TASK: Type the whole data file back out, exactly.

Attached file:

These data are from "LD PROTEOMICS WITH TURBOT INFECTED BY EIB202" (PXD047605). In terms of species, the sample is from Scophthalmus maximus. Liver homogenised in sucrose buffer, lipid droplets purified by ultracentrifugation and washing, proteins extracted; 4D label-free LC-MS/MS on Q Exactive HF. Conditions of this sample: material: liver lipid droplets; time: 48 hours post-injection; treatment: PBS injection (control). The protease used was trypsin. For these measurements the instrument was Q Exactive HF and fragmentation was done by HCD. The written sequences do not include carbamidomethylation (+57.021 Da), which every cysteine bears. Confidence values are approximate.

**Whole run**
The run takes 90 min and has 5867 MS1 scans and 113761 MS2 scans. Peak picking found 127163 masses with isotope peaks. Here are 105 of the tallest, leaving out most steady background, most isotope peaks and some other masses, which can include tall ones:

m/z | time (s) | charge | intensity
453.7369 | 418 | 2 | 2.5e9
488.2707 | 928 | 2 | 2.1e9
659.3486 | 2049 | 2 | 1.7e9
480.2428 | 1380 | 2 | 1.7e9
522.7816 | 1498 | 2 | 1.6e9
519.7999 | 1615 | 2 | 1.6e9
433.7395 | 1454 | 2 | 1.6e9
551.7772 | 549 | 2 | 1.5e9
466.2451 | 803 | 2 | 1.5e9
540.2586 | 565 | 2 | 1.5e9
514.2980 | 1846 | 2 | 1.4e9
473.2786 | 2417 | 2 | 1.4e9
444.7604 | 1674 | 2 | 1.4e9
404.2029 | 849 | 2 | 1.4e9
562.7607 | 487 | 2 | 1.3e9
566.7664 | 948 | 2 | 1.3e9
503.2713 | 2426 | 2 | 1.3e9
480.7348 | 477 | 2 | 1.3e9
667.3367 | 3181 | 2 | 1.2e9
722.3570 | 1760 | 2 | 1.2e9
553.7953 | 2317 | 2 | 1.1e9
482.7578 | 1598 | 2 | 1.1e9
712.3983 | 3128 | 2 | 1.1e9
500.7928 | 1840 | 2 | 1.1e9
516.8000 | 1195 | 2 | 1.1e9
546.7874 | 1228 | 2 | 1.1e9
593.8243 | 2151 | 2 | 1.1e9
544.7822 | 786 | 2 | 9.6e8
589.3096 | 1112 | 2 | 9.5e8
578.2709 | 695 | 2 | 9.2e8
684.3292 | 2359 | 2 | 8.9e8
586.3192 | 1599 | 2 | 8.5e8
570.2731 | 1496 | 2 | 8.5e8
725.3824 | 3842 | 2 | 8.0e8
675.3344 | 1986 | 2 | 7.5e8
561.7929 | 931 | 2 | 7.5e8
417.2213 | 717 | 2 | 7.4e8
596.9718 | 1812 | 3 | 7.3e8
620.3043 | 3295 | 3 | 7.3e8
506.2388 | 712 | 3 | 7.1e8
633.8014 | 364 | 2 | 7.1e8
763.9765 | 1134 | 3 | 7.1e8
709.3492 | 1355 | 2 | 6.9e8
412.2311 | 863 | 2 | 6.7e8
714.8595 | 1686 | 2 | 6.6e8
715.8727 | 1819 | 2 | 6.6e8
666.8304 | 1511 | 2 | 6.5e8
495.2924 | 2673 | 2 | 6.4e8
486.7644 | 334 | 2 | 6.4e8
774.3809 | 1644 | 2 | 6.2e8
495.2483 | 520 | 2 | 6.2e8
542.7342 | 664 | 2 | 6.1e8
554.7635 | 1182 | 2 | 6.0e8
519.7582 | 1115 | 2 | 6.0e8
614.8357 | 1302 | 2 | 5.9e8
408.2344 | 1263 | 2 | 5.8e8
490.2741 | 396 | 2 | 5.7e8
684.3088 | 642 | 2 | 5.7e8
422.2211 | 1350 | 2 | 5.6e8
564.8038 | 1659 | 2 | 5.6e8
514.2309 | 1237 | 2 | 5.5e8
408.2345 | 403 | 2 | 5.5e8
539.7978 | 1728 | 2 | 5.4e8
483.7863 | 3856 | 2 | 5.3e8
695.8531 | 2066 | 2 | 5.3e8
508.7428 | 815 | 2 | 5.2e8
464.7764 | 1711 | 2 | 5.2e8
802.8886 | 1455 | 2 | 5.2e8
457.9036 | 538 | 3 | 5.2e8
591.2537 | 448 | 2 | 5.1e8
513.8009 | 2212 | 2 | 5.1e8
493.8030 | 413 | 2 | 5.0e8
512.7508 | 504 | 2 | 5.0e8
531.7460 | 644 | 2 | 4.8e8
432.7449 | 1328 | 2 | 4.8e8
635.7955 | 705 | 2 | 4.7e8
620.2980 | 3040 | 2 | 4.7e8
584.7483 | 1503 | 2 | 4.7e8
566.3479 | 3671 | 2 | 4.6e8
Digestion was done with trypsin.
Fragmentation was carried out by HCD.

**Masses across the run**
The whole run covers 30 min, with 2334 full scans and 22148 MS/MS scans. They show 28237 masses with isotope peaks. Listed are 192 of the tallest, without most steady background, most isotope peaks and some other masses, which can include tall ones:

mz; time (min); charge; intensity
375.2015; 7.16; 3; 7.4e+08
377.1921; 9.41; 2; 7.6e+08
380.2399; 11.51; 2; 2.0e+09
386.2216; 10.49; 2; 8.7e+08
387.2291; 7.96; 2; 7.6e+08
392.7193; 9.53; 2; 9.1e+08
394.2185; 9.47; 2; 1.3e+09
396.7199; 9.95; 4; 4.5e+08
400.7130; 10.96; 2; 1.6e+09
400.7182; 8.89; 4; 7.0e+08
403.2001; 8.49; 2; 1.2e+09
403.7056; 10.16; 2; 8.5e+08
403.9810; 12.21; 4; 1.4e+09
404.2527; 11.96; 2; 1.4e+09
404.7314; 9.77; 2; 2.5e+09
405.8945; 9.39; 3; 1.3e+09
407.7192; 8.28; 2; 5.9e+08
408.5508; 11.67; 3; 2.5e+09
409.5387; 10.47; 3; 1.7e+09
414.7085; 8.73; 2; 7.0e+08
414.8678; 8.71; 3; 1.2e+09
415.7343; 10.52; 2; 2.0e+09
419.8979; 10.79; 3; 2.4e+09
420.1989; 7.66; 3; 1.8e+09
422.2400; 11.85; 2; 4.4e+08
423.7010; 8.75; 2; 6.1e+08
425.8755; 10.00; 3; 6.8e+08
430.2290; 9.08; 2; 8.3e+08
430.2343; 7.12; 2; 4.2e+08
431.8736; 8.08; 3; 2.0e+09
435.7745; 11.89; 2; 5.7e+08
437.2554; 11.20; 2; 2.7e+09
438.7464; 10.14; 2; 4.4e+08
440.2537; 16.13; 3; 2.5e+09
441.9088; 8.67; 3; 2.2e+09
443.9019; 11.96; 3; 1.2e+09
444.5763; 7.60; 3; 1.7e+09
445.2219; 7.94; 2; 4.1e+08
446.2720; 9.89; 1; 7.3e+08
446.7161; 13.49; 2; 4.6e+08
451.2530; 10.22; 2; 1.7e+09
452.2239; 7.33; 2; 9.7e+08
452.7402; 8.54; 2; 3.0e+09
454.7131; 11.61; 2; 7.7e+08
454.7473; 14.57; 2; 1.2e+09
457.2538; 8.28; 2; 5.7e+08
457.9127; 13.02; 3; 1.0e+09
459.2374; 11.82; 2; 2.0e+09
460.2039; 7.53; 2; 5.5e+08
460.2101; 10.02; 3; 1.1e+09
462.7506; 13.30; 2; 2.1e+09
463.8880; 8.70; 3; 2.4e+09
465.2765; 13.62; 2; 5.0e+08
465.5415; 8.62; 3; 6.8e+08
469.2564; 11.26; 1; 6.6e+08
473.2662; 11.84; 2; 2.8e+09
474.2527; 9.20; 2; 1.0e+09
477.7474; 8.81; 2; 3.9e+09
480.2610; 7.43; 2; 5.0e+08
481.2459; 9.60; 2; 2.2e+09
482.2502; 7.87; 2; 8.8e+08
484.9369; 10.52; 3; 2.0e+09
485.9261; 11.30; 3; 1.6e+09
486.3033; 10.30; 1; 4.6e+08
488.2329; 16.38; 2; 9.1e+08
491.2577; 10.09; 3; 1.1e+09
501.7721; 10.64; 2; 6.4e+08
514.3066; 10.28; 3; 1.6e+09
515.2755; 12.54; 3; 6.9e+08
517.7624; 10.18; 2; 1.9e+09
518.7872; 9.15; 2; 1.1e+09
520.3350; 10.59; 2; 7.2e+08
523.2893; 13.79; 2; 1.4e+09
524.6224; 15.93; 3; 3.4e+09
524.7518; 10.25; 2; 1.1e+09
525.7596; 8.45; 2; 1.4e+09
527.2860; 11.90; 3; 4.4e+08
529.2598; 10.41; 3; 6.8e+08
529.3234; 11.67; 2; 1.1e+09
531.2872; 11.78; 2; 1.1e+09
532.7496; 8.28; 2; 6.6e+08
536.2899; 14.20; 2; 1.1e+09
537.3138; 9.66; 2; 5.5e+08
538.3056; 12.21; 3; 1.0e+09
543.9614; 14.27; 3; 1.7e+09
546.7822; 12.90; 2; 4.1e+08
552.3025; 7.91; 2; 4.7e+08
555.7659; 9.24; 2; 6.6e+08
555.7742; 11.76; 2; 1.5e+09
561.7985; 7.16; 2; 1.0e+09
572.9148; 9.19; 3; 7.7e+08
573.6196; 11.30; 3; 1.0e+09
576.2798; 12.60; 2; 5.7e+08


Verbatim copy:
These data are from "LD PROTEOMICS WITH TURBOT INFECTED BY EIB202" (PXD047605). In terms of species, the sample is from Scophthalmus maximus. Liver homogenised in sucrose buffer, lipid droplets purified by ultracentrifugation and washing, proteins extracted; 4D label-free LC-MS/MS on Q Exactive HF. Conditions of this sample: material: liver lipid droplets; time: 48 hours post-injection; treatment: PBS injection (control). The protease used was trypsin. For these measurements the instrument was Q Exactive HF and fragmentation was done by HCD. The written sequences do not include carbamidomethylation (+57.021 Da), which every cysteine bears. Confidence values are approximate.

**Whole run**
The run takes 90 min and has 5867 MS1 scans and 113761 MS2 scans. Peak picking found 127163 masses with isotope peaks. Here are 105 of the tallest, leaving out most steady background, most isotope peaks and some other masses, which can include tall ones:

m/z | time (s) | charge | intensity
453.7369 | 418 | 2 | 2.5e9
488.2707 | 928 | 2 | 2.1e9
659.3486 | 2049 | 2 | 1.7e9
480.2428 | 1380 | 2 | 1.7e9
522.7816 | 1498 | 2 | 1.6e9
519.7999 | 1615 | 2 | 1.6e9
433.7395 | 1454 | 2 | 1.6e9
551.7772 | 549 | 2 | 1.5e9
466.2451 | 803 | 2 | 1.5e9
540.2586 | 565 | 2 | 1.5e9
514.2980 | 1846 | 2 | 1.4e9
473.2786 | 2417 | 2 | 1.4e9
444.7604 | 1674 | 2 | 1.4e9
404.2029 | 849 | 2 | 1.4e9
562.7607 | 487 | 2 | 1.3e9
566.7664 | 948 | 2 | 1.3e9
503.2713 | 2426 | 2 | 1.3e9
480.7348 | 477 | 2 | 1.3e9
667.3367 | 3181 | 2 | 1.2e9
722.3570 | 1760 | 2 | 1.2e9
553.7953 | 2317 | 2 | 1.1e9
482.7578 | 1598 | 2 | 1.1e9
712.3983 | 3128 | 2 | 1.1e9
500.7928 | 1840 | 2 | 1.1e9
516.8000 | 1195 | 2 | 1.1e9
546.7874 | 1228 | 2 | 1.1e9
593.8243 | 2151 | 2 | 1.1e9
544.7822 | 786 | 2 | 9.6e8
589.3096 | 1112 | 2 | 9.5e8
578.2709 | 695 | 2 | 9.2e8
684.3292 | 2359 | 2 | 8.9e8
586.3192 | 1599 | 2 | 8.5e8
570.2731 | 1496 | 2 | 8.5e8
725.3824 | 3842 | 2 | 8.0e8
675.3344 | 1986 | 2 | 7.5e8
561.7929 | 931 | 2 | 7.5e8
417.2213 | 717 | 2 | 7.4e8
596.9718 | 1812 | 3 | 7.3e8
620.3043 | 3295 | 3 | 7.3e8
506.2388 | 712 | 3 | 7.1e8
633.8014 | 364 | 2 | 7.1e8
763.9765 | 1134 | 3 | 7.1e8
709.3492 | 1355 | 2 | 6.9e8
412.2311 | 863 | 2 | 6.7e8
714.8595 | 1686 | 2 | 6.6e8
715.8727 | 1819 | 2 | 6.6e8
666.8304 | 1511 | 2 | 6.5e8
495.2924 | 2673 | 2 | 6.4e8
486.7644 | 334 | 2 | 6.4e8
774.3809 | 1644 | 2 | 6.2e8
495.2483 | 520 | 2 | 6.2e8
542.7342 | 664 | 2 | 6.1e8
554.7635 | 1182 | 2 | 6.0e8
519.7582 | 1115 | 2 | 6.0e8
614.8357 | 1302 | 2 | 5.9e8
408.2344 | 1263 | 2 | 5.8e8
490.2741 | 396 | 2 | 5.7e8
684.3088 | 642 | 2 | 5.7e8
422.2211 | 1350 | 2 | 5.6e8
564.8038 | 1659 | 2 | 5.6e8
514.2309 | 1237 | 2 | 5.5e8
408.2345 | 403 | 2 | 5.5e8
539.7978 | 1728 | 2 | 5.4e8
483.7863 | 3856 | 2 | 5.3e8
695.8531 | 2066 | 2 | 5.3e8
508.7428 | 815 | 2 | 5.2e8
464.7764 | 1711 | 2 | 5.2e8
802.8886 | 1455 | 2 | 5.2e8
457.9036 | 538 | 3 | 5.2e8
591.2537 | 448 | 2 | 5.1e8
513.8009 | 2212 | 2 | 5.1e8
493.8030 | 413 | 2 | 5.0e8
512.7508 | 504 | 2 | 5.0e8
531.7460 | 644 | 2 | 4.8e8
432.7449 | 1328 | 2 | 4.8e8
635.7955 | 705 | 2 | 4.7e8
620.2980 | 3040 | 2 | 4.7e8
584.7483 | 1503 | 2 | 4.7e8
566.3479 | 3671 | 2 | 4.6e8
Digestion was done with trypsin.
Fragmentation was carried out by HCD.

**Masses across the run**
The whole run covers 30 min, with 2334 full scans and 22148 MS/MS scans. They show 28237 masses with isotope peaks. Listed are 192 of the tallest, without most steady background, most isotope peaks and some other masses, which can include tall ones:

mz; time (min); charge; intensity
375.2015; 7.16; 3; 7.4e+08
377.1921; 9.41; 2; 7.6e+08
380.2399; 11.51; 2; 2.0e+09
386.2216; 10.49; 2; 8.7e+08
387.2291; 7.96; 2; 7.6e+08
392.7193; 9.53; 2; 9.1e+08
394.2185; 9.47; 2; 1.3e+09
396.7199; 9.95; 4; 4.5e+08
400.7130; 10.96; 2; 1.6e+09
400.7182; 8.89; 4; 7.0e+08
403.2001; 8.49; 2; 1.2e+09
403.7056; 10.16; 2; 8.5e+08
403.9810; 12.21; 4; 1.4e+09
404.2527; 11.96; 2; 1.4e+09
404.7314; 9.77; 2; 2.5e+09
405.8945; 9.39; 3; 1.3e+09
407.7192; 8.28; 2; 5.9e+08
408.5508; 11.67; 3; 2.5e+09
409.5387; 10.47; 3; 1.7e+09
414.7085; 8.73; 2; 7.0e+08
414.8678; 8.71; 3; 1.2e+09
415.7343; 10.52; 2; 2.0e+09
419.8979; 10.79; 3; 2.4e+09
420.1989; 7.66; 3; 1.8e+09
422.2400; 11.85; 2; 4.4e+08
423.7010; 8.75; 2; 6.1e+08
425.8755; 10.00; 3; 6.8e+08
430.2290; 9.08; 2; 8.3e+08
430.2343; 7.12; 2; 4.2e+08
431.8736; 8.08; 3; 2.0e+09
435.7745; 11.89; 2; 5.7e+08
437.2554; 11.20; 2; 2.7e+09
438.7464; 10.14; 2; 4.4e+08
440.2537; 16.13; 3; 2.5e+09
441.9088; 8.67; 3; 2.2e+09
443.9019; 11.96; 3; 1.2e+09
444.5763; 7.60; 3; 1.7e+09
445.2219; 7.94; 2; 4.1e+08
446.2720; 9.89; 1; 7.3e+08
446.7161; 13.49; 2; 4.6e+08
451.2530; 10.22; 2; 1.7e+09
452.2239; 7.33; 2; 9.7e+08
452.7402; 8.54; 2; 3.0e+09
454.7131; 11.61; 2; 7.7e+08
454.7473; 14.57; 2; 1.2e+09
457.2538; 8.28; 2; 5.7e+08
457.9127; 13.02; 3; 1.0e+09
459.2374; 11.82; 2; 2.0e+09
460.2039; 7.53; 2; 5.5e+08
460.2101; 10.02; 3; 1.1e+09
462.7506; 13.30; 2; 2.1e+09
463.8880; 8.70; 3; 2.4e+09
465.2765; 13.62; 2; 5.0e+08
465.5415; 8.62; 3; 6.8e+08
469.2564; 11.26; 1; 6.6e+08
473.2662; 11.84; 2; 2.8e+09
474.2527; 9.20; 2; 1.0e+09
477.7474; 8.81; 2; 3.9e+09
480.2610; 7.43; 2; 5.0e+08
481.2459; 9.60; 2; 2.2e+09
482.2502; 7.87; 2; 8.8e+08
484.9369; 10.52; 3; 2.0e+09
485.9261; 11.30; 3; 1.6e+09
486.3033; 10.30; 1; 4.6e+08
488.2329; 16.38; 2; 9.1e+08
491.2577; 10.09; 3; 1.1e+09
501.7721; 10.64; 2; 6.4e+08
514.3066; 10.28; 3; 1.6e+09
515.2755; 12.54; 3; 6.9e+08
517.7624; 10.18; 2; 1.9e+09
518.7872; 9.15; 2; 1.1e+09
520.3350; 10.59; 2; 7.2e+08
523.2893; 13.79; 2; 1.4e+09
524.6224; 15.93; 3; 3.4e+09
524.7518; 10.25; 2; 1.1e+09
525.7596; 8.45; 2; 1.4e+09
527.2860; 11.90; 3; 4.4e+08
529.2598; 10.41; 3; 6.8e+08
529.3234; 11.67; 2; 1.1e+09
531.2872; 11.78; 2; 1.1e+09
532.7496; 8.28; 2; 6.6e+08
536.2899; 14.20; 2; 1.1e+09
537.3138; 9.66; 2; 5.5e+08
538.3056; 12.21; 3; 1.0e+09
543.9614; 14.27; 3; 1.7e+09
546.7822; 12.90; 2; 4.1e+08
552.3025; 7.91; 2; 4.7e+08
555.7659; 9.24; 2; 6.6e+08
555.7742; 11.76; 2; 1.5e+09
561.7985; 7.16; 2; 1.0e+09
572.9148; 9.19; 3; 7.7e+08
573.6196; 11.30; 3; 1.0e+09
576.2798; 12.60; 2; 5.7e+08